Yoshida is my most favorite izakaya in Hamadayama area. Customers are treated with variety of delicious tidbits and good sake and shochu as well as with warm yet unassuming services. The look of Yoshida is old-fashioned, both outside and inside, which makes me comfortable and a bit nostalgic. So, for me everything is perfect with Yoshida, though it might not be much attractive to young couples who prefer romantic atmosphere to traditional Japanese delicacy.
The owner of Yoshida, and at the same time its chef and master waiter, is in his mid-forties, and is to my surprise not called Yoshida-san, but Masuda-san, though Yoshida is also a popular family name. The name of the izakaya "Yoshida" comes from the original owner of the place. We can still see an old and half-crumbling signboard of Yoshida from the platform of Hamadayama station, which says that Yoshida is a specialty restaurant of "tempura and eel". Yoshida still offers tempura and eel but it is not specialized in those foods. Masuda-san learned cooking at a traditional Japanese restaurant in the quasi-apprentice system and became the owner-chef of this izakaya about 20 years ago.
As I now live overseas, I make it a habit to go to Yoshida in the first evening whenever I come back to Tokyo on home leave or business trip, and I did so this evening as well.
When we enter Yoshida, we see a counter with seven chairs on the left and three tables with 4 to 5 seats each on the right. So, Yoshida is not big, but it does not appear easy to serve the maximum number of customers with only one person. When I started to frequent Yoshida, Masuda-san’s wife was there and helped him. But, soon thereafter, as she had to take care of their small children, Masuda-san started to work alone, but he manages it without showing much difficulty. Even when the house is full of customers, he takes order, cooks and serves sake and foods quite smoothly.
This evening, we started with draft beer and boiled spinach. After nearly twenty hours of flight, they were so delicious to me and I forgot to take pictures!
It is so fun and exciting to choose from the daily offers of tidbits of Yoshida and they are so plenty. Roughly speaking some 40 menu items are handwritten on the blackboard every day. However, some of them just indicate kinds of fish and we can ask Masuda-san how to prepare - raw, simmer, grill and so on. There are also standard menu items which are not on the blackboard. Therefore, the real number of available dishes is much more than 40. So, it is a good idea to consult with Masuda-san and ask him what he recommends us. We can also request him what to cook and how to cook, even though they are not on the menu. Then, he will realize your idea or he might make a counter proposal.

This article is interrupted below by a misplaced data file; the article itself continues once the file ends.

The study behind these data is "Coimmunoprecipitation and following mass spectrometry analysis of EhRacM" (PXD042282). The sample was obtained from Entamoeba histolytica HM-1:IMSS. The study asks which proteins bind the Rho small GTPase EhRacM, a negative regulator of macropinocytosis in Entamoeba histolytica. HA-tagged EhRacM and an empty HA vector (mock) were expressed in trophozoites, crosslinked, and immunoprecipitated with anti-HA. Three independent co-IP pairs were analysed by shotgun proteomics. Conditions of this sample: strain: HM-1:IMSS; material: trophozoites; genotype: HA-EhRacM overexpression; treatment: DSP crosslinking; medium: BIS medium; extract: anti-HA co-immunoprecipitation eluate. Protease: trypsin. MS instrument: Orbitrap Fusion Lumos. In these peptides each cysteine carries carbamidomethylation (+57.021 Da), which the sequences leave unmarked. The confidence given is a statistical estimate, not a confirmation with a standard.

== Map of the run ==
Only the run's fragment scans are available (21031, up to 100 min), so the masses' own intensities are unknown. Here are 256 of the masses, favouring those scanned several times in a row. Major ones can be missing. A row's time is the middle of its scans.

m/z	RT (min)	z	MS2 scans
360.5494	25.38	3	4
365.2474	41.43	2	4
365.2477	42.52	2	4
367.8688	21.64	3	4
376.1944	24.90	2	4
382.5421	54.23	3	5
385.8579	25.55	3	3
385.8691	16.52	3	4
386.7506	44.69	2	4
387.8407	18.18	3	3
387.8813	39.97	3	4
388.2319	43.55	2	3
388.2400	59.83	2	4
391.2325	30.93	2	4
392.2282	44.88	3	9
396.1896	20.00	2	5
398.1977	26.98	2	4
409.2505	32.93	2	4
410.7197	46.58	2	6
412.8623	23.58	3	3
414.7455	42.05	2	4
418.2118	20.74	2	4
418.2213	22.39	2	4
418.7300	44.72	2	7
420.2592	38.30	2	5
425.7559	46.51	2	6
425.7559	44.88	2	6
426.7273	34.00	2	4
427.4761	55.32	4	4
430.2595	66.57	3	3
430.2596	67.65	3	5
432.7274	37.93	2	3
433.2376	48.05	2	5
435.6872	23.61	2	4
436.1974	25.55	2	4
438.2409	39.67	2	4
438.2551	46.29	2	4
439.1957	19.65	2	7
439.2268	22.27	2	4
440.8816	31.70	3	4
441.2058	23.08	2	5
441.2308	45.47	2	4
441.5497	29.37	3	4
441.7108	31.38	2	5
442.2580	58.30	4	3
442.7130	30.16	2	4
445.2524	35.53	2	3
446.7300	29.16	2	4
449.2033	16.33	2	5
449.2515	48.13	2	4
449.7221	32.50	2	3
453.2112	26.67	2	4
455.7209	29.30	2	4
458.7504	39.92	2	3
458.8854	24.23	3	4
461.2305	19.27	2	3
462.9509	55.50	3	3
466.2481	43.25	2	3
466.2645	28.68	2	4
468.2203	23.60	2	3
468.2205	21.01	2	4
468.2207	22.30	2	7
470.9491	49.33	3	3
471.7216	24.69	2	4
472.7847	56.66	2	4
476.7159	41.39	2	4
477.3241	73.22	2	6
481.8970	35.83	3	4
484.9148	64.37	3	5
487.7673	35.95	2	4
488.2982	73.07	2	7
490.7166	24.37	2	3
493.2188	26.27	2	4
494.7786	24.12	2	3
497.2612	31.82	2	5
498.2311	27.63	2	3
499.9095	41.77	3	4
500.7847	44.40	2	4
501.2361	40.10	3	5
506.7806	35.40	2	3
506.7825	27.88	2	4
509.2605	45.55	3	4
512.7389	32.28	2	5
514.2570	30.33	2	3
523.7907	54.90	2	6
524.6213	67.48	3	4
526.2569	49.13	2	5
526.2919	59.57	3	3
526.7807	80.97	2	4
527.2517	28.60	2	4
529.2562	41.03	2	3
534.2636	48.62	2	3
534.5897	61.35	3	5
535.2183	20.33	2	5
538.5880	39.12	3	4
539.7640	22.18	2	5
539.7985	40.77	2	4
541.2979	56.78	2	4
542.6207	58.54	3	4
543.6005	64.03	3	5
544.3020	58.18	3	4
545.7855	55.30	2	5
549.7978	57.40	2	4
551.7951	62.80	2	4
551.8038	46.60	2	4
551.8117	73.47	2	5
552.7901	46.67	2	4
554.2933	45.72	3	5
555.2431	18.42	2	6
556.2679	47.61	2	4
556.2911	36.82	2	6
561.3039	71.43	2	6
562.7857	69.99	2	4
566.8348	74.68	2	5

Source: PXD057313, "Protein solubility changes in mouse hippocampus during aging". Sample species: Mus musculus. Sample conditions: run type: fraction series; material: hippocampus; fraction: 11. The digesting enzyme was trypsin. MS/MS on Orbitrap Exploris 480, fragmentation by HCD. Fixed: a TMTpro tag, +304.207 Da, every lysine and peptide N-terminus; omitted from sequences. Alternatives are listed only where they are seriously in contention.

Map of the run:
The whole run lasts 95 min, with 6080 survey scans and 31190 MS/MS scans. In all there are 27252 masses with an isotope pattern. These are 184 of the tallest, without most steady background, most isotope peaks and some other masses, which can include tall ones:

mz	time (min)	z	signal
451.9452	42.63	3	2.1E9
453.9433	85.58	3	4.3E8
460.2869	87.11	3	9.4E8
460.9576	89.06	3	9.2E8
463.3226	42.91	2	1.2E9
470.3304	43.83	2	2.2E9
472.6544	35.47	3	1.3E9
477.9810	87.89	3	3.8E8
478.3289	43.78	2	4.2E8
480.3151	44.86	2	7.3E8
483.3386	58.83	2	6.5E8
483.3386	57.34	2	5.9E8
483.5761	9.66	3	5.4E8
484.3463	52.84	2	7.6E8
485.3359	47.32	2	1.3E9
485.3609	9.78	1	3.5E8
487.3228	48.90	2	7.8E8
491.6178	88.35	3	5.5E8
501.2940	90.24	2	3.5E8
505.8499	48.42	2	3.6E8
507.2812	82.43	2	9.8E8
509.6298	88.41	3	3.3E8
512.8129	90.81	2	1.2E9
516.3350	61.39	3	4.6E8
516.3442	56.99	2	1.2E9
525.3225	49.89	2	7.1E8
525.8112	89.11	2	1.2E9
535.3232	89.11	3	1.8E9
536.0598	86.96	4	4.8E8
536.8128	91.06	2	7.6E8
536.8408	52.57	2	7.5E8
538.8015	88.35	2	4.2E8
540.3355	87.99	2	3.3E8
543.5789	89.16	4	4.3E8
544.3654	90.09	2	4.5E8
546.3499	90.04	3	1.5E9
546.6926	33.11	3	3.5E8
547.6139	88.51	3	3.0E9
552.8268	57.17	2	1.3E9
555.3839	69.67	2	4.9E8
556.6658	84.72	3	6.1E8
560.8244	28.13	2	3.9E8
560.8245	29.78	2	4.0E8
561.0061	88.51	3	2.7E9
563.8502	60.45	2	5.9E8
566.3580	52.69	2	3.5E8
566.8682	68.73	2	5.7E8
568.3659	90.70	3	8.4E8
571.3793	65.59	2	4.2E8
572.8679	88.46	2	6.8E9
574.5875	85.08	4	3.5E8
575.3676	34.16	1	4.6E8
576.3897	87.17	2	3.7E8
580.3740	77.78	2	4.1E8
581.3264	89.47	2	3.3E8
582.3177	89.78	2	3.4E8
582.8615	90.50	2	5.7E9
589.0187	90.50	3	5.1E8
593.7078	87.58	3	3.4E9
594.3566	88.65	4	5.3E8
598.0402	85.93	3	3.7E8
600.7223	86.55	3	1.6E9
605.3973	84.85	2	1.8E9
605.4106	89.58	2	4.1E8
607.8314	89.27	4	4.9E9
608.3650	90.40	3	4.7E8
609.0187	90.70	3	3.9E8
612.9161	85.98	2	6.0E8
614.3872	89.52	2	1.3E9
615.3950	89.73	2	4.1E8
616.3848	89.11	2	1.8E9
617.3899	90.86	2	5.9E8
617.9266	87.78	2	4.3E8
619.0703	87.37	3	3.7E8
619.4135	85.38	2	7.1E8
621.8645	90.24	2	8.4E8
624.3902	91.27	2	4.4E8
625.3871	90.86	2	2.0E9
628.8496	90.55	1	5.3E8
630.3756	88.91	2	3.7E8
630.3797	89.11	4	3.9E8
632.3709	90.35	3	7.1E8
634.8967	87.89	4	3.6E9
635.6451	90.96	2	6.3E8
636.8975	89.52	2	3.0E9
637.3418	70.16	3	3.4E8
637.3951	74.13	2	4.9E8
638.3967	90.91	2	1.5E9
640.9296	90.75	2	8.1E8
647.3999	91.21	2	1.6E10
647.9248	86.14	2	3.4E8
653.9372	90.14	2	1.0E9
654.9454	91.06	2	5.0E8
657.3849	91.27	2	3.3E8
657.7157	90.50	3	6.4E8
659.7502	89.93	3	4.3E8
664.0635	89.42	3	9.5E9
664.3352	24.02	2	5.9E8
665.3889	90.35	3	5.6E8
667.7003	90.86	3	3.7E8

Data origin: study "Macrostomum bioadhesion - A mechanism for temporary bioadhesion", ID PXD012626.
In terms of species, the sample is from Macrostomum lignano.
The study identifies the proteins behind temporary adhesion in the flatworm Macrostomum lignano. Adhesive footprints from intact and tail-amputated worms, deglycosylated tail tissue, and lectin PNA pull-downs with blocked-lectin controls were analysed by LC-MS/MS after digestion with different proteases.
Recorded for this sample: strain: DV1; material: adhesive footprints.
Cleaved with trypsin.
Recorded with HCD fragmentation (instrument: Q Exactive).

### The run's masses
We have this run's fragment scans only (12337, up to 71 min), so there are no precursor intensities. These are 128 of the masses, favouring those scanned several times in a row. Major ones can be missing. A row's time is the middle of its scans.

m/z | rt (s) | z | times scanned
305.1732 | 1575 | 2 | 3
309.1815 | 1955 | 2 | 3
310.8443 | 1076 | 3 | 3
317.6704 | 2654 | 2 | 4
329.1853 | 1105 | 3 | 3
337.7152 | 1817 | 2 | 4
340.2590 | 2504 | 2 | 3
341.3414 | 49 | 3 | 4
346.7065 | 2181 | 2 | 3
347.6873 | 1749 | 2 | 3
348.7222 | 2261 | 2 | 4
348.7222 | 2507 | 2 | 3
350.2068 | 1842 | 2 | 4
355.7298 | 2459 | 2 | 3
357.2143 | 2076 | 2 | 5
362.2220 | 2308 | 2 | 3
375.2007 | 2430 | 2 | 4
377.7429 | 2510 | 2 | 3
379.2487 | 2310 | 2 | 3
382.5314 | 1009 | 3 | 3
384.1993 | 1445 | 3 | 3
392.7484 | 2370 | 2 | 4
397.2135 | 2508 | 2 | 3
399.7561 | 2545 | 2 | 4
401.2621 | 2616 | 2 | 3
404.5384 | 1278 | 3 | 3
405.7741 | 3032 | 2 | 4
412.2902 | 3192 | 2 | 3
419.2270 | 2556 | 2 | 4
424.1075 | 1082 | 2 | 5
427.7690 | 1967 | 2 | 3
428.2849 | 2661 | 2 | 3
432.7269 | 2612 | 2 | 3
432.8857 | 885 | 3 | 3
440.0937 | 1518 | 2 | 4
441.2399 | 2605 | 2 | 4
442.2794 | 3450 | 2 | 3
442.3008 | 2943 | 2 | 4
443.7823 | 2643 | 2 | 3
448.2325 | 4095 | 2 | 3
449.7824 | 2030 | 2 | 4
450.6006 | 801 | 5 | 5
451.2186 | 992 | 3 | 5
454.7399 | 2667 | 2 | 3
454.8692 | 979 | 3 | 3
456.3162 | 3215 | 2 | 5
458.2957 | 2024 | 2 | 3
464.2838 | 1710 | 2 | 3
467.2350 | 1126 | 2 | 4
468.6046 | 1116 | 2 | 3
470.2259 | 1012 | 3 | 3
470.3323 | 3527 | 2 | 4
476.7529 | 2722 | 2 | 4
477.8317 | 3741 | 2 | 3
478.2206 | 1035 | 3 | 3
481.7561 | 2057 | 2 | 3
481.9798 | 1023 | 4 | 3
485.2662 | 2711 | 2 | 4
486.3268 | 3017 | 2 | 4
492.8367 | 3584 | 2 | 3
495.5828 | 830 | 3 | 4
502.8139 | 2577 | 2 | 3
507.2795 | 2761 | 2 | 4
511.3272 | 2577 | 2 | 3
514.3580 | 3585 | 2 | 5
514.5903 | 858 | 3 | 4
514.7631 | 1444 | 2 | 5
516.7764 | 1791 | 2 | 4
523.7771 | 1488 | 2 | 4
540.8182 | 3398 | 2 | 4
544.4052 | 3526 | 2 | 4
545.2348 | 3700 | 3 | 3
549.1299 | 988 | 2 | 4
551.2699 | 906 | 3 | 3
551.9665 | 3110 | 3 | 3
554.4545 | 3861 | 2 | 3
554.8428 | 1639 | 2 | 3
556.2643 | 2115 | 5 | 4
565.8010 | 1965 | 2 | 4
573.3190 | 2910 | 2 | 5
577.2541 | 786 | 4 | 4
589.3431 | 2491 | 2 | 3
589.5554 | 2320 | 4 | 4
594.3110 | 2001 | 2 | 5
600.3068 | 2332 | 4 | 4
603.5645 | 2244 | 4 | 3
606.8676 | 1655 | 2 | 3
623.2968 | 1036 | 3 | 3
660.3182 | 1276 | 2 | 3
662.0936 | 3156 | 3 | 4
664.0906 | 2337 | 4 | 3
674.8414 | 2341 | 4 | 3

We then chose, following his recommendation, "kuri-sembei". Kuri means chestnut. Sembei is in its original meaning "rice cracker", but here with its figurative meaning something thin and crunchy. "Kuri-sembei" was slightly salty and crispy and fit for dry sake.
"Samma shio-yaki" (grilled pacific saury; see the photo on top of this page) is originally a very cheap and popular home cooking dish in autumn, the best season for samma. Pacific saury is migratory fish and it comes from the north in big groups. So, a piece of samma is usually sold at 80 to 90 cents in this season. As samma spoils quickly, it was not possible to eat samma in raw except for the neighborhood of fishery ports where they are landed. Grilling was therefore the most popular way of eating samma and samma was a very popular kind of fish because of its cheapness. Despite the cheapness, properly grilled samma is really a delicacy and we eat it usually with grated radish and soya sauce.
"Tougan no nitsuke" (Simmered winter melon) is a plain dish, but preferred especially by women and older people. Many foreigners misunderstand that Japanese people are fish eaters and they eat fish a lot like Americans eat steak. In reality, though we used to eat fish more than meat, the volume of fish was and is not so much. We are much more vegetable eaters. In this dish, the sauce was seasoned with small amount of scallop, but its main actor is winter melon. Some green leaves are assorted.
"Nama-gaki" (raw oyster). When we eat raw oysters in Japan, we usually add grated radish mixed with chilly – therefore its color is red – and soya sauce. Instead of lemon, we use our indigenous small citrus fruits called "sudachi".
Then, "aji furai" (deep fried horse mackerel). In Kanto region we usually eat among others two kinds of small and blue-skinned fish, aji and iwashi (sardine). For deep fry, aji is more often used. I love it! It is nutritious and tasty with "sosu". When we say "sosu", it usually mean special kinds of pre-manufactured Worchester sauce. Bull-dog is the most popular brand name in Tokyo area.
"Yurine to ebi no kakiage" (tempura with lily bulb and shrimp). "Kakiage" is a sort of tempura and its ingredients are more than two kinds and cut in small pieces.
Our main dish for the evening was "Nodoguro no nitsuke" (simmered black-throat sea-perch). Nodoguro (black-throat sea-perch) is a white-meat but very fatty fish and highly appreciated in certain regions of Japan. Cooked with lots of soya-sauce and sugar, it tastes heavenly.
"Zosui". It is our habit to end a meal with rice dish. This rice porridge is with egg, shiitake, nori (sea weed) and some green leaves. Soup is the essence of such porridge. It is often the case that sake drinkers do not eat rice, because they drink sake – a rice product – instead of rice. This evening I drank three cups of sake and did not see any need to take more rice!